As I’ve been talking to people about getting knocked up and what this means in terms of getting married and my career, I’ve found myself saying rather astonishing things, like, “I’m not that concerned about my career. It’ll be there no matter what I decide to do.” Similarly, while my partner and I are a couple, I’m not concerned about getting married because I know he is going to be involved with our child and in my life no matter what our official status is. Both of these things are big changes in American society which are turning out to have huge and mostly positive effects on families and fertility rates.
I write in Slackonomics about how educated, middle class Generation X parents are having more children than similarly situated baby-boomers, and in fact are nudging up the fertility rate here in the US not seen since the 1960s. I explain this in my book — and so does yesterday’s Times magazine — in a somewhat astonishing and counter-intuitive way.
Professional American middle class couples are more open to flexible gender roles, as I noted in a previous blog post about shared parenting, which make it easier and more attractive for professional women to have more children than previous generations. While fertility rates were dropping among the more educated and professional classes for many decades, that changed with Generation X as strict rules about who does what in the household have loosened considerably, and as post-Boomer men have become more equal partners in child-rearing even when the marriage or partnership dissolves. So getting married and having kids is a whole lot more attractive for women who now have more options about what to do with their lives. (A spate of Gen X fatherhood books attests to how Xers have brought shared parenting into the mainstream; see Neal Pollack’s book, Alternadad, as one example).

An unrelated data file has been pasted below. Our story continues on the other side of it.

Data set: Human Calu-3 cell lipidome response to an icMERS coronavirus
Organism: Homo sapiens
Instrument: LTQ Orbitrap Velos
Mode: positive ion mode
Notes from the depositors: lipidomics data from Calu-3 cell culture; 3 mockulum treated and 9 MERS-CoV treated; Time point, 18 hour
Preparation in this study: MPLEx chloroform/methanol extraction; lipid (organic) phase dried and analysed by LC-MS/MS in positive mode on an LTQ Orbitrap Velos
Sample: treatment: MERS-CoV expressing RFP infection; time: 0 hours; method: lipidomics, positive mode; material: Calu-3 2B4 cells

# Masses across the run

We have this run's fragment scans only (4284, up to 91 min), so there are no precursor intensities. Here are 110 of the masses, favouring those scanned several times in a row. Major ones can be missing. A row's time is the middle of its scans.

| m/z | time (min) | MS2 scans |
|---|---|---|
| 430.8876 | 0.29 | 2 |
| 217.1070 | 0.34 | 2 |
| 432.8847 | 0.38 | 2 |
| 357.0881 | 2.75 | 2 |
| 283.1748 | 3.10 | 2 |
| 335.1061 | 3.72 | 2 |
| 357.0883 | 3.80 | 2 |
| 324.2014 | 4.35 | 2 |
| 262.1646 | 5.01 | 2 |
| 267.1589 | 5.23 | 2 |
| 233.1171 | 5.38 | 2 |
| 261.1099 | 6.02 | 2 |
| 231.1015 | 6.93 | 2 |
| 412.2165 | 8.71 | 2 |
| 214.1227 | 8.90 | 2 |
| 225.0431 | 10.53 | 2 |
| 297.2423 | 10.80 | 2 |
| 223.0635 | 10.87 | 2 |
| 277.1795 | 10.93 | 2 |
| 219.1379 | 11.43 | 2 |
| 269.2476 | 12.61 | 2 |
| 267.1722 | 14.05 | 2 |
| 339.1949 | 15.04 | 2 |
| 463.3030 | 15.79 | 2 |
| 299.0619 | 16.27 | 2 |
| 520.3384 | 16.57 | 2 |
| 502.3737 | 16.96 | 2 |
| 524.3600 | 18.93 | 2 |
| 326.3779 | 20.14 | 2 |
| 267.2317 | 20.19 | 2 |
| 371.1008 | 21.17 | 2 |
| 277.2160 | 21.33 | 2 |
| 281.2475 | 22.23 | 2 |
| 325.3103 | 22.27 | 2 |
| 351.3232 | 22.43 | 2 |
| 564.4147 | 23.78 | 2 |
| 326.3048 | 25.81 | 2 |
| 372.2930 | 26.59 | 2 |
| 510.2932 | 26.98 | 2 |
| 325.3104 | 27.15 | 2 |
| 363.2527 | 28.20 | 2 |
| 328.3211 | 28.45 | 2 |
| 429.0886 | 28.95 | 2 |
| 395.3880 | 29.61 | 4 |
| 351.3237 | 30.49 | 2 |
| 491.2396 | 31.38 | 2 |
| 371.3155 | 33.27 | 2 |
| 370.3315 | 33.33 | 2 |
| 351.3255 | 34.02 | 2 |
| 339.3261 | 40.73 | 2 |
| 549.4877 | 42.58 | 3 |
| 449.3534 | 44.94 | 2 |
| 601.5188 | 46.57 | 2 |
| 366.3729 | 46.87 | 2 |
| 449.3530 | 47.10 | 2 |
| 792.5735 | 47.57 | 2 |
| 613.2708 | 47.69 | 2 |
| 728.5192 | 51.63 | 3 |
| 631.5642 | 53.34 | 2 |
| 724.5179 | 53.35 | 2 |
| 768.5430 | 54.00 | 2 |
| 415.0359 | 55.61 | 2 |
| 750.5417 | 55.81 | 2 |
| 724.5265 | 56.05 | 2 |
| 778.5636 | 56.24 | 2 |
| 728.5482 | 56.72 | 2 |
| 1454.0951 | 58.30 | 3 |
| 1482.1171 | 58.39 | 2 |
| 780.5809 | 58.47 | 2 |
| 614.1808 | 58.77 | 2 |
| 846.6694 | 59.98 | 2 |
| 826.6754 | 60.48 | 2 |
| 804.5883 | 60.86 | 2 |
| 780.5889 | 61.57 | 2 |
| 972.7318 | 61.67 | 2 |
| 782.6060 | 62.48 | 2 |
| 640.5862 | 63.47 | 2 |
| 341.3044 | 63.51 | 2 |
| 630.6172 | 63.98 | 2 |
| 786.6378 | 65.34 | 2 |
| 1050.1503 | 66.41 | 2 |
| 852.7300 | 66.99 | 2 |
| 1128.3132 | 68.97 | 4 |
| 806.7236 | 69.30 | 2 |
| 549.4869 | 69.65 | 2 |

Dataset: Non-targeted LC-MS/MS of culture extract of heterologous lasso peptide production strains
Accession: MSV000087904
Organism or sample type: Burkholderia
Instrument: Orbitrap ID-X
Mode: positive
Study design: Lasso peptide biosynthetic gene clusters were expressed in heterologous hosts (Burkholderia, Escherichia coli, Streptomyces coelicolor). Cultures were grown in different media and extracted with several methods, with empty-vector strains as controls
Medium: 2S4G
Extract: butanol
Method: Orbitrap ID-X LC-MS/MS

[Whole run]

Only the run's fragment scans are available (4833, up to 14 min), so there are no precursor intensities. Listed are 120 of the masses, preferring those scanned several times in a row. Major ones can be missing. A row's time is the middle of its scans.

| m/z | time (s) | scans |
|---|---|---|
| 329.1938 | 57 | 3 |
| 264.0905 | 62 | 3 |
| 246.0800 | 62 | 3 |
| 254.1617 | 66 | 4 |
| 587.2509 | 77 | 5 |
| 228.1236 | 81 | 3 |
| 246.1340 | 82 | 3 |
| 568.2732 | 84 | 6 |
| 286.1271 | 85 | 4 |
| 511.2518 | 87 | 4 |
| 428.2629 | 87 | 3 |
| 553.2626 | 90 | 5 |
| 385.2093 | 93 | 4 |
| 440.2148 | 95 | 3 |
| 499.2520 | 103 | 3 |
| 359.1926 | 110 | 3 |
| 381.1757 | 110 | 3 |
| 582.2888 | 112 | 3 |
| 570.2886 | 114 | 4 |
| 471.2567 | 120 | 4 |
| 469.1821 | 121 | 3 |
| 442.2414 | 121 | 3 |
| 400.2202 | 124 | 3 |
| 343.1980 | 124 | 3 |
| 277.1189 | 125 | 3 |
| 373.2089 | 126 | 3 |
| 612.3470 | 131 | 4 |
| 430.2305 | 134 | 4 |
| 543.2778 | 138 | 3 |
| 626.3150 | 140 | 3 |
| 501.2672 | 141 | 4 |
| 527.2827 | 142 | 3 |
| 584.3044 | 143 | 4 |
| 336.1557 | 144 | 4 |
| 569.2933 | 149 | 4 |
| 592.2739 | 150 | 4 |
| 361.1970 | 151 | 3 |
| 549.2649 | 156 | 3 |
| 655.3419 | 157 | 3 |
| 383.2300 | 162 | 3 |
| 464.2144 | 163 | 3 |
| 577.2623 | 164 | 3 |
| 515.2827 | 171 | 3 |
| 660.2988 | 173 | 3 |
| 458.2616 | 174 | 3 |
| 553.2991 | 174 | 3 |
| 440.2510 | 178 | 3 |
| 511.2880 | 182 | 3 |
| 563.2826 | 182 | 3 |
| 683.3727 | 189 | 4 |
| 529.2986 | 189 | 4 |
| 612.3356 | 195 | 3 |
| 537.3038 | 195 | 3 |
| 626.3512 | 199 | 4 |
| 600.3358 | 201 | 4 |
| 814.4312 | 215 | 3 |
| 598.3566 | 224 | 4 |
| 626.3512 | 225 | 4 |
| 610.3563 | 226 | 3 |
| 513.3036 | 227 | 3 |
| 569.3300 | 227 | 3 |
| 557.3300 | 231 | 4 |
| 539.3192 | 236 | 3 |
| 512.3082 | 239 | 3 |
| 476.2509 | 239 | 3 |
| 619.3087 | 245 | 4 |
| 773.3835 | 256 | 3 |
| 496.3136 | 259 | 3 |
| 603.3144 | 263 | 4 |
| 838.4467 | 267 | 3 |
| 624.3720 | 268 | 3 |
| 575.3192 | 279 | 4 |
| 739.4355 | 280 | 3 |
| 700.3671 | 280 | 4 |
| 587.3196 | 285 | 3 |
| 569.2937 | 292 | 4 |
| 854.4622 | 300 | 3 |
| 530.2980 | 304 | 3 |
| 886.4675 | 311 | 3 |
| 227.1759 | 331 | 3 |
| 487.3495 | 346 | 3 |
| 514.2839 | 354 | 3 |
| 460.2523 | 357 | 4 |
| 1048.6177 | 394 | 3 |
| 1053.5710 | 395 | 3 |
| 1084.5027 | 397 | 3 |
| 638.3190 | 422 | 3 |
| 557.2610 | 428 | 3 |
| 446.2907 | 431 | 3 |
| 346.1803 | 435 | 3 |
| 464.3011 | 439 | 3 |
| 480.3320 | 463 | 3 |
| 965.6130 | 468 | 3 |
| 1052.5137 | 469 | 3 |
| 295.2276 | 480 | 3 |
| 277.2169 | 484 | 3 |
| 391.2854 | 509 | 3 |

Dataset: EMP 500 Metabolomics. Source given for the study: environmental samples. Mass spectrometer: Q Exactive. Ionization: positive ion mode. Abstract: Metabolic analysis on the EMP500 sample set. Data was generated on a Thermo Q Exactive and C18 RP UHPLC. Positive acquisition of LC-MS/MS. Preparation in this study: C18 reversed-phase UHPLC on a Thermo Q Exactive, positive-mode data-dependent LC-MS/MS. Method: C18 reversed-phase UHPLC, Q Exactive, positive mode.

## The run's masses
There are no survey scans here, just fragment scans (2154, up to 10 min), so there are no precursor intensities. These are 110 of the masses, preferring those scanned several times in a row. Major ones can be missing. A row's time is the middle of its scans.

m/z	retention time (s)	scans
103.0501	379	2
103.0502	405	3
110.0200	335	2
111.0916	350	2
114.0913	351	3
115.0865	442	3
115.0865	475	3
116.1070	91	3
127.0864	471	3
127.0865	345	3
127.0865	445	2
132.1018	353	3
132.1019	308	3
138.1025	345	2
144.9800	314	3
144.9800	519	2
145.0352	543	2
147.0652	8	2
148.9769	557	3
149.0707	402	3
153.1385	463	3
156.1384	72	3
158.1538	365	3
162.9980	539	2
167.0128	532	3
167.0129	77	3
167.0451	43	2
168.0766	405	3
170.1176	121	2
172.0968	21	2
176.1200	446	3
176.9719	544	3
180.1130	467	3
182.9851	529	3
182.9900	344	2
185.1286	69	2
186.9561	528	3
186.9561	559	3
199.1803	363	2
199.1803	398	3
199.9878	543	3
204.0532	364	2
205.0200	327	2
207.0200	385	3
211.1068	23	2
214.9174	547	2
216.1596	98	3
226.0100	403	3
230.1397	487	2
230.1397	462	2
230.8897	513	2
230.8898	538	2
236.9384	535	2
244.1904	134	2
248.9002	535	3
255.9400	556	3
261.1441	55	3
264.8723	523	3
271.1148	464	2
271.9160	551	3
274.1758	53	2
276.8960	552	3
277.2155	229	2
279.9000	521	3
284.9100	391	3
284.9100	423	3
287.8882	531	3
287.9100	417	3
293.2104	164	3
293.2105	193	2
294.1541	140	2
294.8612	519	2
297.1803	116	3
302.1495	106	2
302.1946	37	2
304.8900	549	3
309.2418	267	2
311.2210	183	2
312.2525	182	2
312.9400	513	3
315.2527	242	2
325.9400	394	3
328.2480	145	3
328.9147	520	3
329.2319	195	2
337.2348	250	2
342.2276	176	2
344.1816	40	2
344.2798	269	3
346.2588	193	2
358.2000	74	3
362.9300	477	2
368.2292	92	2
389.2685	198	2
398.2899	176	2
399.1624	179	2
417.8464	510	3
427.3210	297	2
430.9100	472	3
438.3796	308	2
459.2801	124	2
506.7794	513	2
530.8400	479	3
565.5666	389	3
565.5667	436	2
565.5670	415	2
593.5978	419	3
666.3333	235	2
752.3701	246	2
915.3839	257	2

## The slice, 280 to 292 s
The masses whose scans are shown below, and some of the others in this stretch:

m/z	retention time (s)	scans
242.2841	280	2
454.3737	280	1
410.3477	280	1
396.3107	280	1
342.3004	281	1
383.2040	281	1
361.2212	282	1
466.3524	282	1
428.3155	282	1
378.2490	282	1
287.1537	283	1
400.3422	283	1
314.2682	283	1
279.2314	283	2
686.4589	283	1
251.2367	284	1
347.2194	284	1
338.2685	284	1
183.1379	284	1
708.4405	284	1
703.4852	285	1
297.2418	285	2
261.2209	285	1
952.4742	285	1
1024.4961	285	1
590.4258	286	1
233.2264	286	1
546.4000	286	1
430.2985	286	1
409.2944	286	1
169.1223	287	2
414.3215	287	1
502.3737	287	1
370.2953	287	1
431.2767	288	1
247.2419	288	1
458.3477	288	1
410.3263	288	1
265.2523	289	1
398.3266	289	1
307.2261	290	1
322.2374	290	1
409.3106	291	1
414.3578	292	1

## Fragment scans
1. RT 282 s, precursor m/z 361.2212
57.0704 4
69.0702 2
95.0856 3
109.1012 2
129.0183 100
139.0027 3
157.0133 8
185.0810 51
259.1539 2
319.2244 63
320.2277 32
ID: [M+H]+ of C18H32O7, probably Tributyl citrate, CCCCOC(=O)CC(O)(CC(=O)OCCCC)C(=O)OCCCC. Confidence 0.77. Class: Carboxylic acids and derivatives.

What’s more, the Times magazine piece adds another interesting dimension to the American fertility puzzle. Read the rest of this entry » »
It’s back to the future all over again. In the 1980s, the Backlash media stories focused on how 40 year-old working women were more likely to get “killed by a terrorist” than they were to ever get married (a catchy but untrue statistical comparison perpetuated by Newsweek, which the magazine took 20 years to correct). Now the recurring media myth is that “more and more” professional, educated women opt out of the workforce when they become mothers. Lisa Belkin wrote a big piece about this for the Sunday Times Magazine, which she defended in this op-ed three years later.
Lisa Belkin is no slouch, but in the era of “two’s a coincidence, three’s a story”, anecdotal evidence can justify a story that fits the backlash cultural zeitgeist that never seems to go away. But here are the facts as recently reported by sociologist Christine Percheski, who examined trends among college-educated women born between 1906 and 1975: “the number of women with young children who work full-time year-round has increased steadily, growing from a rate of 5.6 percent of women born 1926 to 1935 (referred to as the “Baby Boom Parents” by Percheski), to 38.1 percent of women from Generation X (born 1966 to 1975). More professional Generation X mothers of young children were working full-time year-round than their counterparts in any previous generation.” She also reports in June issue of the American Sociology Review that not only are more professional Xer women working, they’re working longer hours, especially as their children get older.
The NYT Sunday Magazine has a cover story titled, “When Mom and Dad Share it All.” Sadly, the term “Generation X” isn’t used, but that is clearly who this article is about. Author Lisa Belkin cites research showing that the majority of housework and parental care is still done by women, yet the story focuses on Generation X parents who are changing the rules by sharing things equally. Seems to be a contradiction, yeah? Not necessarily.
As I point out in my forthcoming book Slackonomics, Generation X does share parenting more equally than previous generations, but it doesn’t show up in the stats. Why? There is a big difference between the entire demographic of parents, and the subset of middle class, educated couples in their 30′s and mid-40s. This is the cultural definition of Generation X and the people Lisa Belkin focuses on. Because they are a small portion of the overall parenting population, the extent of the change is diminished. But not only is this subset of the population embracing shared parenting, they’re having more children than the average because of it.